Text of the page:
Densho Digital Archive
gayle k. yamada Collection
Title: Kan Tagami Interview
Narrator: Kan Tagami
Interviewer: gayle k. yamada
Location: Mililani, Hawaii
Date: January 5, 2001
Densho ID: denshovh-tkan-01-0010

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gky: So how do you feel about being part of the occupation army, what you did, what you were responsible for doing, how you helped the Japanese people?

KT: Well, I wasn't in the lower level who really dealt with these people, but I did meet a lot of people during cocktail parties and things, which I felt that they understood what my thinking was. I think a lot of European Americans didn't, really understood Japanese well, but I did and I took the tone that the Japanese won't be under occupation too long, and when that times comes, you had to be standing on your feet and think for yourself. All that type of philosophy I'd been preaching right along, and that there'll be bad feelings about the occupation, not everything was going that smoothly. I was telling them that no matter what happens, the first thing is to gain independence and the occupation will be dissolved and they'll be on their own. I had no doubt that they would do well if they were on their own. They didn't need to play monkey business with GHQ. I knew the time would come when they will become fully independent and hoped that they would be our friend.

gky: When you first went to Japan, it must have been very different by the time you left Japan, what, five years later?

KT: Yes. Most of the -- when I got there, the whole city was in rubbles. But there'd been a lot of construction going on and business coming back. They no longer depended on the U.S. assistance in the form of aid and things like that. They still did, but they weren't dependent on them. We did a lot for them, but it was quite different when I left. There were houses coming up, businesses coming up, and people were more than ever full of pride. One of the things that I noticed during the war, or right after the war, you don't, Japanese don't dare leave anything on the sidewalk or outside their sight. But when I left, things were pretty much even, pretty trustworthy. Things could be out on the curb and nobody would pick it up. It would have been gone in a lickety-split fashion in the earlier days. They're getting back their pride and sense of responsibility, I believe.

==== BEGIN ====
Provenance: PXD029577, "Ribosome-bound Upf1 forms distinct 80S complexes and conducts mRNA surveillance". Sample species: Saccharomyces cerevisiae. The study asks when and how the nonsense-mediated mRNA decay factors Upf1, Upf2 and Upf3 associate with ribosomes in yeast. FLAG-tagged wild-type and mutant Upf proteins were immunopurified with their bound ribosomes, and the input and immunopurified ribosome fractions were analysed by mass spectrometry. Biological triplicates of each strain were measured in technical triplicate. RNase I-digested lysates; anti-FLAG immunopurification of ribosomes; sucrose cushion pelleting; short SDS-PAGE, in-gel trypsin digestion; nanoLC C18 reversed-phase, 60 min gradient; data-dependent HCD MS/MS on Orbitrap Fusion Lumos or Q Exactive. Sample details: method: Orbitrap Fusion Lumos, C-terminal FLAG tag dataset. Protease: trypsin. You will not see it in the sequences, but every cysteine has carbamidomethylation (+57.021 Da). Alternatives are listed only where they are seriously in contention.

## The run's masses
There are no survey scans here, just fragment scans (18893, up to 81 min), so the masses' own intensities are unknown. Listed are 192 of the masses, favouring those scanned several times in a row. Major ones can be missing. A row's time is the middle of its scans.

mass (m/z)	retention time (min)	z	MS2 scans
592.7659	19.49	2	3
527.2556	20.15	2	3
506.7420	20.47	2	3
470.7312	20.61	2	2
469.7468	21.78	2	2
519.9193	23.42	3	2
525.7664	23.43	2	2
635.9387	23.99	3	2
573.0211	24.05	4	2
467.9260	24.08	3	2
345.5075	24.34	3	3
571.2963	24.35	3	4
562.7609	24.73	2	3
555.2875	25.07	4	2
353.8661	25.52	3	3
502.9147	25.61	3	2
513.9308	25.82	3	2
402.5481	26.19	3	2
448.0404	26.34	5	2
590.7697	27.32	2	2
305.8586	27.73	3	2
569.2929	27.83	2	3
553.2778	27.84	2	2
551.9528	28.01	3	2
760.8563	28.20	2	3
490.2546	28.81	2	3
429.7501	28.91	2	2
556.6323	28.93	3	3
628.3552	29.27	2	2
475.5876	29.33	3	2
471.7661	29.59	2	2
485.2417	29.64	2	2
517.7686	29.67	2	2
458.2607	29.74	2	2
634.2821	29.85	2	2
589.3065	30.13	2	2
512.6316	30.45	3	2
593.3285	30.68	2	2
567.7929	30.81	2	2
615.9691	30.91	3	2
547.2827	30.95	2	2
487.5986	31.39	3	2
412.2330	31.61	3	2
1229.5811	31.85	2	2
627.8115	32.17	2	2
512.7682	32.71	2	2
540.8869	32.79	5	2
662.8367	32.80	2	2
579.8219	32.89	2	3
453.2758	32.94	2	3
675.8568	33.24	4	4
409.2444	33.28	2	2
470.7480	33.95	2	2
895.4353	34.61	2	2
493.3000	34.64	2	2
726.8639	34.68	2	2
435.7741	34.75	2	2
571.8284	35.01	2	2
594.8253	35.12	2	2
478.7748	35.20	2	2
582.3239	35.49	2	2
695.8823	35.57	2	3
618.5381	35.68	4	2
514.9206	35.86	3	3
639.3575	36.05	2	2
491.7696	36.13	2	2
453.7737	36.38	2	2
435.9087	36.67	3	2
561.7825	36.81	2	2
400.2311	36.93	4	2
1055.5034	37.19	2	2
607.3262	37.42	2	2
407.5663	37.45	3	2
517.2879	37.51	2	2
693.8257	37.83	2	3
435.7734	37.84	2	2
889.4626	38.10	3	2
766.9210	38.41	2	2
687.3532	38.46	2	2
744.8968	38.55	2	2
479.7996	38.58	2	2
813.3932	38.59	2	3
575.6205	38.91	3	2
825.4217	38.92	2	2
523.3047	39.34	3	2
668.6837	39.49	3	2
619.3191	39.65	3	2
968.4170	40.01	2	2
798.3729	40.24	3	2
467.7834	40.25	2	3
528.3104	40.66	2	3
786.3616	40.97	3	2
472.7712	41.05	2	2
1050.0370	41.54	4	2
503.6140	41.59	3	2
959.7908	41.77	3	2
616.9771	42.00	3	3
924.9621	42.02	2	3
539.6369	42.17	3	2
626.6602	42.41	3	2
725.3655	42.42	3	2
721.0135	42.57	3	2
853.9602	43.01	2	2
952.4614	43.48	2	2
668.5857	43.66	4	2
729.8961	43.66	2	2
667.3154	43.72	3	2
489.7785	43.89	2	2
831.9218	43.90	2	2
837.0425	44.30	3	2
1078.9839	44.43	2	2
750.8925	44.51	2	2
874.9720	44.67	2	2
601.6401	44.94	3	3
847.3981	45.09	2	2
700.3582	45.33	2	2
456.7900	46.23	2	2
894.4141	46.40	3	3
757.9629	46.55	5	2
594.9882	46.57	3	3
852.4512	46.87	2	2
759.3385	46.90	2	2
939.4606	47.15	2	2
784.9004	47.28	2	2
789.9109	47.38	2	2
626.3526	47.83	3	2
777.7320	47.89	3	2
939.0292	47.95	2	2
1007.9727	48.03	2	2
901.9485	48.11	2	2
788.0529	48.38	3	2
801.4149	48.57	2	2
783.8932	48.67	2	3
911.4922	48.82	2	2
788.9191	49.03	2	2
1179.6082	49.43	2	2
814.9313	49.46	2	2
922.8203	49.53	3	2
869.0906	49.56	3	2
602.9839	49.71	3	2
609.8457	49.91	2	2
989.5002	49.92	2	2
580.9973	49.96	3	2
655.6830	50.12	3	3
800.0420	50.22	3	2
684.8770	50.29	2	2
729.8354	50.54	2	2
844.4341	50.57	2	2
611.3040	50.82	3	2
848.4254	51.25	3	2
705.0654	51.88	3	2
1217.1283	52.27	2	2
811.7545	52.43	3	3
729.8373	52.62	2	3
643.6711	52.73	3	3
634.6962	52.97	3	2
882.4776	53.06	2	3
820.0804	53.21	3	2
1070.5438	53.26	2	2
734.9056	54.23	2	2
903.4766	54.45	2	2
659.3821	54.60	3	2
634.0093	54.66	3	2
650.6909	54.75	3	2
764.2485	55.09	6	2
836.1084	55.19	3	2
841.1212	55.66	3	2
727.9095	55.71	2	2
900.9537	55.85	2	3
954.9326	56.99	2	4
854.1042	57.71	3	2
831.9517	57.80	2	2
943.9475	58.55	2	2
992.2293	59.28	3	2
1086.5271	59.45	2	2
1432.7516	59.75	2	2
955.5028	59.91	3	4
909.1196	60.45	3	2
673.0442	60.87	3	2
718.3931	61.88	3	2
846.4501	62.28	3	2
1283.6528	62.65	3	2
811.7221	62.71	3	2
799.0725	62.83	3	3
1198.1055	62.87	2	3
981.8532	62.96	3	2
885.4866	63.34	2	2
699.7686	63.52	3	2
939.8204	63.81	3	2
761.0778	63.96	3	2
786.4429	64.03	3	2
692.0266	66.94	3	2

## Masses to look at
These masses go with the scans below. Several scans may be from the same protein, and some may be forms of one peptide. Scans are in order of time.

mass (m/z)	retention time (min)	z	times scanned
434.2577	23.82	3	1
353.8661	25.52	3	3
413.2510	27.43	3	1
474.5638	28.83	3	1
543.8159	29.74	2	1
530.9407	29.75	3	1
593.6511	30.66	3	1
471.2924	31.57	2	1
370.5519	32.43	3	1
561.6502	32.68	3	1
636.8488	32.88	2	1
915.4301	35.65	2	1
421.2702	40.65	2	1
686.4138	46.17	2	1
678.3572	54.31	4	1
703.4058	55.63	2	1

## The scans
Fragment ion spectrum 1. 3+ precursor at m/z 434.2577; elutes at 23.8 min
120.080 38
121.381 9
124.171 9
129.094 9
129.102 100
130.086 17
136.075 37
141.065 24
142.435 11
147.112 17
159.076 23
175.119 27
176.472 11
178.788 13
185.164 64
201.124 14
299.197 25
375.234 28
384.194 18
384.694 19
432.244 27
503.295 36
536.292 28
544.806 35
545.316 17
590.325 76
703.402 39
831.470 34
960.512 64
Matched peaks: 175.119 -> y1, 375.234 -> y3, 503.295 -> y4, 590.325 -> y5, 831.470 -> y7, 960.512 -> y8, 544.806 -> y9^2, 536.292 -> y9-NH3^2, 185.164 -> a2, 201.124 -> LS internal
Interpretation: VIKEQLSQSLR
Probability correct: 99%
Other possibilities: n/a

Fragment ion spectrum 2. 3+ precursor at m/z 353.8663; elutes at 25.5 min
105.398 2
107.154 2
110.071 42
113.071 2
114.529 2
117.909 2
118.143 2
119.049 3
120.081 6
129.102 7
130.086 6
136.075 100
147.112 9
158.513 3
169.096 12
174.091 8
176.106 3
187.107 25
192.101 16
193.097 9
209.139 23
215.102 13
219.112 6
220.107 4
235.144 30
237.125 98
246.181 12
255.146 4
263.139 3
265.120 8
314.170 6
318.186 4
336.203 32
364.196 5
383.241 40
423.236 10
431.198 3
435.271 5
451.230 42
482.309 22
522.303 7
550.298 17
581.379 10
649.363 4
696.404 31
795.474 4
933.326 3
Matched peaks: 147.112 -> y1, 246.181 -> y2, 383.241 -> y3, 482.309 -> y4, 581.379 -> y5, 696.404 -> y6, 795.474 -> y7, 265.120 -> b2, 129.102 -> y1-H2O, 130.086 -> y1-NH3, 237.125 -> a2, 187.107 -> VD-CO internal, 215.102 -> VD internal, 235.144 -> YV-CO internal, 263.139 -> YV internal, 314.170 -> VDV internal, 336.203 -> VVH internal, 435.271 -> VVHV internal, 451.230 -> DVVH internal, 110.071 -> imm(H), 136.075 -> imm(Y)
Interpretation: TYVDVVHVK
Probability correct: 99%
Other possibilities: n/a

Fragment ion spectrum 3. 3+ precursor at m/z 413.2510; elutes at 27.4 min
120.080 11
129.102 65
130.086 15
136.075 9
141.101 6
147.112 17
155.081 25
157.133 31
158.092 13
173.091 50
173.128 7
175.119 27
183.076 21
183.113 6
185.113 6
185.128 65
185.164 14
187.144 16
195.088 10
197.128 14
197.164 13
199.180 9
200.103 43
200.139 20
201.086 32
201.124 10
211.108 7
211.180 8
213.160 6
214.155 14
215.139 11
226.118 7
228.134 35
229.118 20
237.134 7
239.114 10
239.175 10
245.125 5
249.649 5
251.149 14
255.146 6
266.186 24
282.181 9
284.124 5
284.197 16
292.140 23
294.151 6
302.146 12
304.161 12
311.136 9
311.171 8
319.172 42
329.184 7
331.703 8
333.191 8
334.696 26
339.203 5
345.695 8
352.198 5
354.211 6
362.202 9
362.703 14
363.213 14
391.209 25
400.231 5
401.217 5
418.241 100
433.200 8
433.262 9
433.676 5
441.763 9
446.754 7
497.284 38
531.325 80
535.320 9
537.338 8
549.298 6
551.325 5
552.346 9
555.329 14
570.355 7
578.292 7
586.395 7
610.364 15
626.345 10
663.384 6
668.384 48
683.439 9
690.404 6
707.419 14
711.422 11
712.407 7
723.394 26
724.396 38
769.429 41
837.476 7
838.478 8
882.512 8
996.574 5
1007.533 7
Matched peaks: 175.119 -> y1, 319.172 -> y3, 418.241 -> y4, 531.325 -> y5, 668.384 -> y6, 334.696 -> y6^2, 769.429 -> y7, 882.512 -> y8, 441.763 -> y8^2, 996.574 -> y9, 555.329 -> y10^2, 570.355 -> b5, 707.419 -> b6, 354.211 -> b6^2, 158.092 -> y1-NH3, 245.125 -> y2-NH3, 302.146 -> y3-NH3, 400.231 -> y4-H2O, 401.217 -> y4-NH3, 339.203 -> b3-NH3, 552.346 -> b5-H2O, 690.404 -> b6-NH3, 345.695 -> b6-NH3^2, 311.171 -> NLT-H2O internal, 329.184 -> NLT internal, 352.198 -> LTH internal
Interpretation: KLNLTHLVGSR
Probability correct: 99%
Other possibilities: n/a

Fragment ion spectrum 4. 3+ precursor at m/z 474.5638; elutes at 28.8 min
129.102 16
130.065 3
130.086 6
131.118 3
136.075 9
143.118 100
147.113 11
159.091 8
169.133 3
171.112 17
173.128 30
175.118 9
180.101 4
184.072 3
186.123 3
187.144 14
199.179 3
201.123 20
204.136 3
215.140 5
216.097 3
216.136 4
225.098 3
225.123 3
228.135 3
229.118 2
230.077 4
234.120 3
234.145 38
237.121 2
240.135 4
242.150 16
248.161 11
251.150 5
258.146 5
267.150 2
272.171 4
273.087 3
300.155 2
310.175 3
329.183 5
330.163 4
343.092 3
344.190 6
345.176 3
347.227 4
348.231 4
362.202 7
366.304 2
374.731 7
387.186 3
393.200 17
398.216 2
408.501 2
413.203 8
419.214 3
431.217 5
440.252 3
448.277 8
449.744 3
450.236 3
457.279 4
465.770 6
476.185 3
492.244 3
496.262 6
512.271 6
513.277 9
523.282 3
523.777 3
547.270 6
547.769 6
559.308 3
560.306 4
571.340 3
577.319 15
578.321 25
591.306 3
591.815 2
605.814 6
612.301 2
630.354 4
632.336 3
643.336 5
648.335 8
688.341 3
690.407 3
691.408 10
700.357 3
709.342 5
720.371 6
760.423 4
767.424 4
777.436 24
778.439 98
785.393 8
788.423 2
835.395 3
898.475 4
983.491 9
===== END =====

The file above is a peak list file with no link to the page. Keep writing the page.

gky: So pretty much a lot of the values that they were instilled, that were instilled with them as they grew up, were coming back now.

KT: Yeah, coming back.

gky: Were coming back to the people as a whole?

KT: Yeah.

gky: They'd sort of lost this mentality of having lost the war, being defeated.

KT: Yeah. Like I said, one of the big noticeable things was women getting ahead and with more responsibility. But I think that as soon as the necessity to eat is no longer, you know, a necessity, there seemed to be some quest for self-responsibility and something better than just getting something to eat. So I think that's good because they'd gone through that and they're getting back. Hopefully they'll be our friends.